The Fall's first post-Craig Scanlon album also introduced Julia Nagle, who took over keyboards from the departing Dave Bush and also contributed some guitar. Brix Smith and Karl Burns covered the rest of the guitar, and while Scanlon is missed, the end results work well enough. The crisp live edge to the recording is attractive, but oddly enough leaves a lot of space in the mix -- Mark E. Smith and Nagle's keyboards have pride of place along with Steven Hanley's bass guitar (give an ear to "Das Vulture Ans Ein Nutter-Wain" for an example). Smith himself seems to be searching for lyrics more than once, and while he comes up with a usual collection of acid-tongued zingers, other times he seems to be making vocal noise for the sake of it -- nothing wrong with that, but still, one expects more. Though the album takes a little while to get started, when it does, the winners start coming in droves, such as the attractive Smith/Brix duet "Spinetrap" and the nervy, brisk bite of "Oleano," which sounds like an endless alarm bringing out the paranoia. There's some fiery aggression flaring up more than once as well, as "He Pep!" and especially the lengthy, roaring clatter and blast of "Interlude/Chilinism" in particular show. The addition of another pretty/sharp exchange between Brix and Smith makes the latter all the more entertaining. In terms of unexpected covers, the Fall do have another winner -- Johnny Paycheck's "Stay Away (Old White Train)," sung by Smith with an appropriate if terribly amusing drawl. Speaking of singing -- more than once co-producer Mike Bennett shares the vocals with Smith, a surprising change to say the least! The odd geographical confusion track "Cheethan Hill" shows how well that can actually work, with Bennett taking a clearer lead while Smith, unsurprisingly, does the "sing from one room over" approach.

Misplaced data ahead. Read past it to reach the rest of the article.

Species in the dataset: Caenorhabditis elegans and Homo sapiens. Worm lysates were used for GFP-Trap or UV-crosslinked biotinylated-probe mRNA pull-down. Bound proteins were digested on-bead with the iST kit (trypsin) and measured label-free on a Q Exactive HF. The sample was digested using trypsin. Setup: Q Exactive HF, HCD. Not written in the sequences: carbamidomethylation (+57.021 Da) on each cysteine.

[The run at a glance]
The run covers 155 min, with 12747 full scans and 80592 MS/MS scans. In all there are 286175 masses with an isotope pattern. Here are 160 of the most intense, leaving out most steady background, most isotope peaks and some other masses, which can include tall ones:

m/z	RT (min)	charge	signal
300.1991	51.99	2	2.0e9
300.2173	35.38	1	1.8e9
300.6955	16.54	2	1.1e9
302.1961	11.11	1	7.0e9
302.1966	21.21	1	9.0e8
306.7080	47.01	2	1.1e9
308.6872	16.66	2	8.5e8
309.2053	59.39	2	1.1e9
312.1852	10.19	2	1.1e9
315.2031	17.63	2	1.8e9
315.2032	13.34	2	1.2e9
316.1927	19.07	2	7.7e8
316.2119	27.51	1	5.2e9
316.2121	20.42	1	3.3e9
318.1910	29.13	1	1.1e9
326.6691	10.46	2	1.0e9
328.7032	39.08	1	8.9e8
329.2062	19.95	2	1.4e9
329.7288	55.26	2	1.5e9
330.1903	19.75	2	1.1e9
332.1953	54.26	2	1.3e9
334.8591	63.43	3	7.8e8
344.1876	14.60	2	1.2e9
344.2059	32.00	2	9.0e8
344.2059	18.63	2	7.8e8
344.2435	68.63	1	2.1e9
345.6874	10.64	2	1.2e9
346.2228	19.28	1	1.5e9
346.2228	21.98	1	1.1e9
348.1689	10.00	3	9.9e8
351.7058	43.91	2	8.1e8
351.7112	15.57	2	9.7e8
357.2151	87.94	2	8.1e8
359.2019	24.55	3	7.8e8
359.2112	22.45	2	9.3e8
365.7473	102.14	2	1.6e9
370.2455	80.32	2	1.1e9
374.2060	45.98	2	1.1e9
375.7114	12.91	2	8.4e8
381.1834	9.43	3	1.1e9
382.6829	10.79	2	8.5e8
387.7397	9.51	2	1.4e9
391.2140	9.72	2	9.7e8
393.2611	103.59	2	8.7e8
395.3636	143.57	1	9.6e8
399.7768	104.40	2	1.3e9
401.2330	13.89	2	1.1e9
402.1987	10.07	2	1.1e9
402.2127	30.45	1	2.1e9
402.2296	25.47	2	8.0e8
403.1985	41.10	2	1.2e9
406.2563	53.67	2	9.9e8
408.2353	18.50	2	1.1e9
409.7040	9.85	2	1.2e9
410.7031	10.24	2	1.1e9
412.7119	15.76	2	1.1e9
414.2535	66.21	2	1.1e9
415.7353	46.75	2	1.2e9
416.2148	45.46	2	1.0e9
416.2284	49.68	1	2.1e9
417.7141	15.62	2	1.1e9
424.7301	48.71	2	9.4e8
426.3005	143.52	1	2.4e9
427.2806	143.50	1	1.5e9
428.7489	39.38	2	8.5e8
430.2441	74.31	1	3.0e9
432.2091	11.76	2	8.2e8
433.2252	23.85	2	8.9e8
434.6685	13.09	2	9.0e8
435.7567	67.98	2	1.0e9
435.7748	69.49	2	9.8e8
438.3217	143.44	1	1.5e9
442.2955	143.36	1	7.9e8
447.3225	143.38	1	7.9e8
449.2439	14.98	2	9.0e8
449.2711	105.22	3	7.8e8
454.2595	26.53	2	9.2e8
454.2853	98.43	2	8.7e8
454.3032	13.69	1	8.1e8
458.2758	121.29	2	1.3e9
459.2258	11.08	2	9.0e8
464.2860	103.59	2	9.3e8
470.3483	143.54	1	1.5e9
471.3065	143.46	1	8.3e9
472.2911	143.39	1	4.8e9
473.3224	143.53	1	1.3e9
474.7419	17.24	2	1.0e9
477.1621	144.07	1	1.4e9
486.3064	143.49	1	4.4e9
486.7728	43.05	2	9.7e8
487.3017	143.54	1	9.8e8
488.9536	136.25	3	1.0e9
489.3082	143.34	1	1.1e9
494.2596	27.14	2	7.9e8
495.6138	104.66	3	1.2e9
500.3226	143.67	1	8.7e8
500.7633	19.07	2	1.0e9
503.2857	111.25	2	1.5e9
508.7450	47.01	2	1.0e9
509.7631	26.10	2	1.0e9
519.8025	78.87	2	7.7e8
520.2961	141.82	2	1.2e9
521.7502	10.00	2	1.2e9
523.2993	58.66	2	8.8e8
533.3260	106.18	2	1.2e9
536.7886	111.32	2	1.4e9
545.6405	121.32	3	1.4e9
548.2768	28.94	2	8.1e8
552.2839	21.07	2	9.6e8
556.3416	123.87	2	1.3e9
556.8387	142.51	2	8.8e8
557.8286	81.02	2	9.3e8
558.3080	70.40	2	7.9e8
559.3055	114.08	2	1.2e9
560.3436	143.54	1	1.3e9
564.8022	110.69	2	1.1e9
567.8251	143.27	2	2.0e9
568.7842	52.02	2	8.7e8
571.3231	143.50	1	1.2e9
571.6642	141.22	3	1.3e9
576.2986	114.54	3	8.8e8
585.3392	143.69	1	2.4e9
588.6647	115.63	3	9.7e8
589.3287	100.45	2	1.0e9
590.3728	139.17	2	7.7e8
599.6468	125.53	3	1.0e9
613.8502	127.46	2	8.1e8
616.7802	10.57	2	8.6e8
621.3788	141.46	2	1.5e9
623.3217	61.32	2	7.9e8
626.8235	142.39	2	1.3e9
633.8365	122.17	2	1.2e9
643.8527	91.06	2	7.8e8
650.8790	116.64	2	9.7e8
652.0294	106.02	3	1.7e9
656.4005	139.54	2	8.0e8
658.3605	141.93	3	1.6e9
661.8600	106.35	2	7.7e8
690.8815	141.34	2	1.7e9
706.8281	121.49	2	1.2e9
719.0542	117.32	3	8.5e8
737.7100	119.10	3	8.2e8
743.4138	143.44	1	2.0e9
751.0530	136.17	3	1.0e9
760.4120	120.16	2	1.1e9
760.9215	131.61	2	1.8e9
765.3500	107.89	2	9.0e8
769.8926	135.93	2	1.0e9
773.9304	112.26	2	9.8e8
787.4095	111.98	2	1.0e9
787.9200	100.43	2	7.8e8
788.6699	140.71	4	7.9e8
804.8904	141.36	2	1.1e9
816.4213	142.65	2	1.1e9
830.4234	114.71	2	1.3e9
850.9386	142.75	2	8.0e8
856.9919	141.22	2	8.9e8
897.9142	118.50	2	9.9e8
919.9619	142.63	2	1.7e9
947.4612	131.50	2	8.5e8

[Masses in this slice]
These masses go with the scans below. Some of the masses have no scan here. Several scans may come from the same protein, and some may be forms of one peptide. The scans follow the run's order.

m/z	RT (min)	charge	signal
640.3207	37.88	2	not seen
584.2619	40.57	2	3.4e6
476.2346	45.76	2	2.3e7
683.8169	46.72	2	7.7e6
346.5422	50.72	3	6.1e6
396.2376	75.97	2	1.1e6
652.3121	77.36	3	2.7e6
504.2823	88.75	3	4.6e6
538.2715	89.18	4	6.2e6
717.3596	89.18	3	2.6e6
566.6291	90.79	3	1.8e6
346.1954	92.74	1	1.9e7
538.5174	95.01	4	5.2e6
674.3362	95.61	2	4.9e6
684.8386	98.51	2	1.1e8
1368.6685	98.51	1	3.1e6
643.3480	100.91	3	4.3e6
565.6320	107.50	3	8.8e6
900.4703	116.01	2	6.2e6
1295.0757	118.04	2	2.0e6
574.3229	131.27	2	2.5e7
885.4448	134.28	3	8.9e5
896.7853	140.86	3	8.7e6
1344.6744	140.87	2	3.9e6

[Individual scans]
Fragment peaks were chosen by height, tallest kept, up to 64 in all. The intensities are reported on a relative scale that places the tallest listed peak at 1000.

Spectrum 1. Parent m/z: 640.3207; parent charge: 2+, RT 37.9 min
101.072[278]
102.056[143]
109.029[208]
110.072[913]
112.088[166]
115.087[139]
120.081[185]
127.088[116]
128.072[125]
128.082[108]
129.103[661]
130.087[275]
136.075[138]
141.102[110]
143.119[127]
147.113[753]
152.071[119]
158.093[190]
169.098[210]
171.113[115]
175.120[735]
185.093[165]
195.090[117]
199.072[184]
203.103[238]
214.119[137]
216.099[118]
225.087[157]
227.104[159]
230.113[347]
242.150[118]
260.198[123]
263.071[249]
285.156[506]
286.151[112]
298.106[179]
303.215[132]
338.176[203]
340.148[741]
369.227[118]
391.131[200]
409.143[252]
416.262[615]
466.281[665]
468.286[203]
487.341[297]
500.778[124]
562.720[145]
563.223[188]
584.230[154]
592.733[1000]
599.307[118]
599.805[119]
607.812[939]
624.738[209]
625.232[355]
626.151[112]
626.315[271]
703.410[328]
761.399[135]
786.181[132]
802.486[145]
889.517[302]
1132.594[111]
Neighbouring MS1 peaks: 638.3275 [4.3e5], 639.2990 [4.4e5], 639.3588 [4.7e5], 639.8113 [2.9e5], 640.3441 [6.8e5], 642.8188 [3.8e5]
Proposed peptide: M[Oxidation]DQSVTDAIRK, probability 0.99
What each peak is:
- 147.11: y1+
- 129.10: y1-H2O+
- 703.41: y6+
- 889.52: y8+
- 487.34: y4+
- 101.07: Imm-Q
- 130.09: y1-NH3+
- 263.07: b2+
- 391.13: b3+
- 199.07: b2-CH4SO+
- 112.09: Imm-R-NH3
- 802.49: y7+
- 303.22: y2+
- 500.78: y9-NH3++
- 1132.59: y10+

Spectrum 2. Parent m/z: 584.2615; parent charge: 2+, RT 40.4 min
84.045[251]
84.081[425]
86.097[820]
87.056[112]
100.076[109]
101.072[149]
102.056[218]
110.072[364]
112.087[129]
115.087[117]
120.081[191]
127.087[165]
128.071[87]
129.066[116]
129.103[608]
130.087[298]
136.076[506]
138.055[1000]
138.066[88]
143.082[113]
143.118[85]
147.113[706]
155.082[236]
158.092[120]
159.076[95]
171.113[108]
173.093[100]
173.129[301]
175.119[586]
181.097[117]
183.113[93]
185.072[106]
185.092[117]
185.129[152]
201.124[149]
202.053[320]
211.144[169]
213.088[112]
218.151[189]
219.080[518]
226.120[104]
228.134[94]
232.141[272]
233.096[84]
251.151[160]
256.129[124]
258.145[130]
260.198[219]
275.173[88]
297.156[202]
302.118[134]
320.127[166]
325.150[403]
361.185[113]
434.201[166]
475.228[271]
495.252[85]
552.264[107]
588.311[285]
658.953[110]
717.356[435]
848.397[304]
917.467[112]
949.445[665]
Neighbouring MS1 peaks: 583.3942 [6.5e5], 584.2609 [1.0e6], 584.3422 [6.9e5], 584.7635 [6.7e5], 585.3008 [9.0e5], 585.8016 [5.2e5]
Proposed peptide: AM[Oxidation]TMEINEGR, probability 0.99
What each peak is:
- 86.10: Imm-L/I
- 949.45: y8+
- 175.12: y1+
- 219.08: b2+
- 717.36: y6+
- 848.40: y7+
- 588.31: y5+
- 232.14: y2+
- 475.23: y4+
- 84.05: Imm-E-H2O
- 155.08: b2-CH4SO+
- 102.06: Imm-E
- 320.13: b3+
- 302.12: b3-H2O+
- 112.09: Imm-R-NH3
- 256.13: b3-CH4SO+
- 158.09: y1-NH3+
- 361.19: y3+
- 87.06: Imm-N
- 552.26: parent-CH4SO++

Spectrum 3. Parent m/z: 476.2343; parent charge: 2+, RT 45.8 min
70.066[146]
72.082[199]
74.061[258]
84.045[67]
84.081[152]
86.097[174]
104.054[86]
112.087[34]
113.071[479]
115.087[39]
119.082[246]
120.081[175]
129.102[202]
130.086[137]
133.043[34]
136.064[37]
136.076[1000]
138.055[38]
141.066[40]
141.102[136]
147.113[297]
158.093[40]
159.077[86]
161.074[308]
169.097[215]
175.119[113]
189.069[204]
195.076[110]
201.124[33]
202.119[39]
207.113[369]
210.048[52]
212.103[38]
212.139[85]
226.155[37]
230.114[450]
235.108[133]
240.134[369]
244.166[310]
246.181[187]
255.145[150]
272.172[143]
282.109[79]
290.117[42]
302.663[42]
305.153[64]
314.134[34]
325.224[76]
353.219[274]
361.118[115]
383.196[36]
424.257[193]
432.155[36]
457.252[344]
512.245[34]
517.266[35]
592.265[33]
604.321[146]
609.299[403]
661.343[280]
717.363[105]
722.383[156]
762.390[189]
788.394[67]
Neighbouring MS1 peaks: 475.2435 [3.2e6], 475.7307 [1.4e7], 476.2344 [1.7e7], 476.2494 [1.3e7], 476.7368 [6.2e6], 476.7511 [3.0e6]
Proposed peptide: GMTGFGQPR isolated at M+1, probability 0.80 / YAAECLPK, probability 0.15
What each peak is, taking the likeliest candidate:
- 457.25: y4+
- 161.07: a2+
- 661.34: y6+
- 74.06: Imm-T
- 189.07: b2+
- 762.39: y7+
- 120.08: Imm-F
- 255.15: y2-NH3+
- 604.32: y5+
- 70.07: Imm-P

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AllMusic Review by Ned Raggett